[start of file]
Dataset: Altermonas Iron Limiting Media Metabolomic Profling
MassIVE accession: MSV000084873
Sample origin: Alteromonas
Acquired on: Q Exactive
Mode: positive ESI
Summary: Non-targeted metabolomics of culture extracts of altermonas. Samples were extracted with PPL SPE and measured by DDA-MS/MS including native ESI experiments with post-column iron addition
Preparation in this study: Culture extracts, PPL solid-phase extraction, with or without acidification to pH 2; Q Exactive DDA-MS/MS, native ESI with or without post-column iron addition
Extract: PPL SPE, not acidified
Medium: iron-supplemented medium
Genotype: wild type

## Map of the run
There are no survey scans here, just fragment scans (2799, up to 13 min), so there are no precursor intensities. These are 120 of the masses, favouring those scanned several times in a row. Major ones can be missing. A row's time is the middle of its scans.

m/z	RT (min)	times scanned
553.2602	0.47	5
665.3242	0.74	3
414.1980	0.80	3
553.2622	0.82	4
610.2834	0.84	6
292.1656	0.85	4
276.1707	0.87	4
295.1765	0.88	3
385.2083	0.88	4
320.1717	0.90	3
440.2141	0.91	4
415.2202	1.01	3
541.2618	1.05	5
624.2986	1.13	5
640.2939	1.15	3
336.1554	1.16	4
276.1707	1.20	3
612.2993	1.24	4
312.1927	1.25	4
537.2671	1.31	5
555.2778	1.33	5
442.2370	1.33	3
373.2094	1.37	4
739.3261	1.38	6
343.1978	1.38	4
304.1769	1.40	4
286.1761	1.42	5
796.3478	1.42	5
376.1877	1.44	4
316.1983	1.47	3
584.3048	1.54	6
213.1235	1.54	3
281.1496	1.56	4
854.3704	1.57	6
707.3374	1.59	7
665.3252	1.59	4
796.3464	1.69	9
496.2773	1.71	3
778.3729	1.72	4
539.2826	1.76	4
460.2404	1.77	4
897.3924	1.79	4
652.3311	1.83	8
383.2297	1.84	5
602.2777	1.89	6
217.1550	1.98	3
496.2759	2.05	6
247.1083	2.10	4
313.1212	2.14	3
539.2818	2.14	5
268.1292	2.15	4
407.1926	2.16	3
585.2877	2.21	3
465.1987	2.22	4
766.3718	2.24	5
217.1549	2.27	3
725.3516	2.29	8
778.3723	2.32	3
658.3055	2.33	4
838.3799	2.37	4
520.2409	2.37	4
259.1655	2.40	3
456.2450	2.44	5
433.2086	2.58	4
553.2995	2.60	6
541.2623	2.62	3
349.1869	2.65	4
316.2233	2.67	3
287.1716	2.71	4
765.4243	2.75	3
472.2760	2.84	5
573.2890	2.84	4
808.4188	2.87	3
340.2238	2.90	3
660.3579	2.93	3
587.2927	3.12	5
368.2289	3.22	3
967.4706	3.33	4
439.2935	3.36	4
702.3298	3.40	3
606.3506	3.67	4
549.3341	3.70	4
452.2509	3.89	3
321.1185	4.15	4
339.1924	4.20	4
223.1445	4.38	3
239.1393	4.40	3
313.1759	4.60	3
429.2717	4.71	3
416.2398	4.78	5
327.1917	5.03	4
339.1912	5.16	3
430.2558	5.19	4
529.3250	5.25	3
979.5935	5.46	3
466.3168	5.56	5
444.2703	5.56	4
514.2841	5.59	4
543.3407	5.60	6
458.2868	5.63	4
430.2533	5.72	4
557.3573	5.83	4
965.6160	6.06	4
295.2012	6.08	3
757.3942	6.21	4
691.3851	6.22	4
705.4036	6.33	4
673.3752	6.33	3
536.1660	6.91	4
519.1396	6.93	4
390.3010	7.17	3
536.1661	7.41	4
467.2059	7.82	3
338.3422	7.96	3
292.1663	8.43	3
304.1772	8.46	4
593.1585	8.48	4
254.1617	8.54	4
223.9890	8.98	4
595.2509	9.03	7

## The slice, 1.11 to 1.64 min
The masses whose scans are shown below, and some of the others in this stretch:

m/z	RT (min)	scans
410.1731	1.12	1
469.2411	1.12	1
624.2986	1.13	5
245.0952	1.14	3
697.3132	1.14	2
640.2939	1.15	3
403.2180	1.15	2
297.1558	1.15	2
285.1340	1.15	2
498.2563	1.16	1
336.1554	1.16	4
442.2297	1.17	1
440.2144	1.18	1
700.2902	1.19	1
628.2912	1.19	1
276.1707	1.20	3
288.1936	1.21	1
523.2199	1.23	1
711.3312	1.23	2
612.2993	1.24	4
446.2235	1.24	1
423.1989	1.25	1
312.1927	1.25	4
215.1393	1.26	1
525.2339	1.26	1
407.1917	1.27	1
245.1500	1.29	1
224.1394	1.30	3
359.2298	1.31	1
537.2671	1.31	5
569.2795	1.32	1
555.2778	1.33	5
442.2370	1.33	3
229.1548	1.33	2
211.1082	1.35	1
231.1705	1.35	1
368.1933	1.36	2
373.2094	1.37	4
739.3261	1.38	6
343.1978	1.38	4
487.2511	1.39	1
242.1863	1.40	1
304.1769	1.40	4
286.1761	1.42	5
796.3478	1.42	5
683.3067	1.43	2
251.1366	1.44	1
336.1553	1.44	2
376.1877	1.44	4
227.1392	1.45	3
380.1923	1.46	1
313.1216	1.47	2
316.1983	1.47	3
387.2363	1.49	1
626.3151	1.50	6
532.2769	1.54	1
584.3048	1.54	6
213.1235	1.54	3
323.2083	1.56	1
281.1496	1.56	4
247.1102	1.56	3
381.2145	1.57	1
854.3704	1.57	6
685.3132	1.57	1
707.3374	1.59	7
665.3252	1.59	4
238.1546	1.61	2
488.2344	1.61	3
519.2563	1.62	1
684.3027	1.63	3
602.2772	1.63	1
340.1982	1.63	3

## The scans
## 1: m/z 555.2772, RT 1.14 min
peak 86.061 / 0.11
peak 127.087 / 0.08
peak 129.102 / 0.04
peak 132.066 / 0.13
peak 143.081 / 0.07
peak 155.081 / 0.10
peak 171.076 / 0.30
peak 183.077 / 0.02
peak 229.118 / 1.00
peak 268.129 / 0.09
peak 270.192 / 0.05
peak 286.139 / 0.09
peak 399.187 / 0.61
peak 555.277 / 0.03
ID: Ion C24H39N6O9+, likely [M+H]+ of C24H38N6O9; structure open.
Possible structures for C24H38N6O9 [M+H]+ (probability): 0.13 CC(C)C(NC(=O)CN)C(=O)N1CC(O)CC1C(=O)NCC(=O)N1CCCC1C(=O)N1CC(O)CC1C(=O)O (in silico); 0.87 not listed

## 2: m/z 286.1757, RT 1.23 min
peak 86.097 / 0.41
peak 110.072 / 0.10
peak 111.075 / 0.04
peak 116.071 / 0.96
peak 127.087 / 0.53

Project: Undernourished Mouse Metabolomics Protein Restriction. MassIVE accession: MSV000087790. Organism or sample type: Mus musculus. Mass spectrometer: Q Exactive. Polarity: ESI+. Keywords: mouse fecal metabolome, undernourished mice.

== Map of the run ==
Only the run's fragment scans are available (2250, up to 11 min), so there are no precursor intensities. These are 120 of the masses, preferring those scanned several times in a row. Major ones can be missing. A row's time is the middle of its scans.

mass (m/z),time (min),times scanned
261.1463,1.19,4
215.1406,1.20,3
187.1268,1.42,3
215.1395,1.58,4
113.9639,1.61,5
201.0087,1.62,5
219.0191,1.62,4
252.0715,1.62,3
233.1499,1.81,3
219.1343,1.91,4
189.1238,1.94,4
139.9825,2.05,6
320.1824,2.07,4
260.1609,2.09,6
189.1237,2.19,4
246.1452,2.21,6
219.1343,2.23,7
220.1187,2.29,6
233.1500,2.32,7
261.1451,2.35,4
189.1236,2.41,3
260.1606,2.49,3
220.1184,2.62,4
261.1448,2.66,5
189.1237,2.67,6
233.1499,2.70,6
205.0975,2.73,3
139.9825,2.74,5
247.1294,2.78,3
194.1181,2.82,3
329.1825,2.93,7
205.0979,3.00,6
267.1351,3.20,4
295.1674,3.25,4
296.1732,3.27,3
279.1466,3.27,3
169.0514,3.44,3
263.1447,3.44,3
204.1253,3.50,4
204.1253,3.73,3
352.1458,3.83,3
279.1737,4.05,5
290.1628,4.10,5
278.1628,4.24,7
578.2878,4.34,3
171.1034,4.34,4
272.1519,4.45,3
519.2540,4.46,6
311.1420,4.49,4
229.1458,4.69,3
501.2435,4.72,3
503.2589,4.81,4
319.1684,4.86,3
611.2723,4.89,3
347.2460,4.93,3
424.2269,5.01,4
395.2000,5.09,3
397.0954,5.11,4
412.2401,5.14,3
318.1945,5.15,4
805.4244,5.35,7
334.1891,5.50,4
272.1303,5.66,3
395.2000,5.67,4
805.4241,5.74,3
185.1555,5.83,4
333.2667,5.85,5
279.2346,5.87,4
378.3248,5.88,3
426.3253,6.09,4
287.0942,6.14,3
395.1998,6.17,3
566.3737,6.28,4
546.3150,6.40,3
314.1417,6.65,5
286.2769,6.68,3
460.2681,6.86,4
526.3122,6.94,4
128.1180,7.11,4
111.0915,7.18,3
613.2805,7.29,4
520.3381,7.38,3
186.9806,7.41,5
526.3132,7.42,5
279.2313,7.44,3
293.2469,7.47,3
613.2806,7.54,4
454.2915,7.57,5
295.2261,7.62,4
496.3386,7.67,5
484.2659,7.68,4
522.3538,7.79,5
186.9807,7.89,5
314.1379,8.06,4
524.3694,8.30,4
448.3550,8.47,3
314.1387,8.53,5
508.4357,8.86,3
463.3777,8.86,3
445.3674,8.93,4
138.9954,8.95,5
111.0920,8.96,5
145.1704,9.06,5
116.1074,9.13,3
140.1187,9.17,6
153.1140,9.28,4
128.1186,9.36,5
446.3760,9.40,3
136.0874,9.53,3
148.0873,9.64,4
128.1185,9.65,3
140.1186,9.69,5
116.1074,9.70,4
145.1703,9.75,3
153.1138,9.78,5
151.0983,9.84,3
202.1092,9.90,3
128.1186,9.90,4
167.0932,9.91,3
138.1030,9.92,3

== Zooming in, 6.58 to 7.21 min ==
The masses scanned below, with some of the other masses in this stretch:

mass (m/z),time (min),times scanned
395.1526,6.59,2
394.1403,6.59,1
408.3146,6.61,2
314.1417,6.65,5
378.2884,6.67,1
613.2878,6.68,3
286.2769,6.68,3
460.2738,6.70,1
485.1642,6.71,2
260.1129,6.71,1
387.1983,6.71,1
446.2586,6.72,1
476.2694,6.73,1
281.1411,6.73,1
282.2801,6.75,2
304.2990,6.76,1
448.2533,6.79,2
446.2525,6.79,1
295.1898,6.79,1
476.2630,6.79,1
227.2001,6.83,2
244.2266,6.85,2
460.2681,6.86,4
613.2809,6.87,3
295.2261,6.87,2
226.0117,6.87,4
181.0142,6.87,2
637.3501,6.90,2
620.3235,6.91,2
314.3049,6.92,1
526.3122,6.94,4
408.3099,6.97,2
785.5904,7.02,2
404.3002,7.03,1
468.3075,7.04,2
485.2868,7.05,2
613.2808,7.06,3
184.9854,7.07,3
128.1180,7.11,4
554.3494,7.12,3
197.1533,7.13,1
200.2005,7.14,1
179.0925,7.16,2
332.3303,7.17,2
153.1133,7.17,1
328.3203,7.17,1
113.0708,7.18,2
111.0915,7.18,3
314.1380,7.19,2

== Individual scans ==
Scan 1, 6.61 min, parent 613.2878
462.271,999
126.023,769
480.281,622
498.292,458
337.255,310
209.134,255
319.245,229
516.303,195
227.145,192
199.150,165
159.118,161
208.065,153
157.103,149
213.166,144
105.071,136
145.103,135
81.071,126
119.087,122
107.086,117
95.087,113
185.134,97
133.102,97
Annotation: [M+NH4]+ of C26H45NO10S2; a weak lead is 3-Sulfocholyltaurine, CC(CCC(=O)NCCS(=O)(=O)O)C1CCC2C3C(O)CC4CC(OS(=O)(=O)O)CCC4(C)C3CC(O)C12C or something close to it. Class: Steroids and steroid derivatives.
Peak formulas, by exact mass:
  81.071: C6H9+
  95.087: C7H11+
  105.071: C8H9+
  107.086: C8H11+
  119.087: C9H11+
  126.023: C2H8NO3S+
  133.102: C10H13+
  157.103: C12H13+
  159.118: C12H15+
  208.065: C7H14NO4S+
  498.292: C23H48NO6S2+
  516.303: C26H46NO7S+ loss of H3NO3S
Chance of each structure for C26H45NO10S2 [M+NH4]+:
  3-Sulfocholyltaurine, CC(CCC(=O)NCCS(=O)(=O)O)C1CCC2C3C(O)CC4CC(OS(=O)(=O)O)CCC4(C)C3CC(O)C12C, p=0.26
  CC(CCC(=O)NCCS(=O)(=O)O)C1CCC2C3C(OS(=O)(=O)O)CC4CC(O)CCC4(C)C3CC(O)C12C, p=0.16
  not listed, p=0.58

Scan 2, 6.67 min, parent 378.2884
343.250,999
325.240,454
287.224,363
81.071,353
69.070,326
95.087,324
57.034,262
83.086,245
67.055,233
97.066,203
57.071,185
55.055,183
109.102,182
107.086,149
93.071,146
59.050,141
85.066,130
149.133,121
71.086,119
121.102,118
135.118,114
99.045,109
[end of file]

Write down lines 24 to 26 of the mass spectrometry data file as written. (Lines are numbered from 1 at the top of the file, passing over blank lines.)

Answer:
440.2141	0.91	4
415.2202	1.01	3
541.2618	1.05	5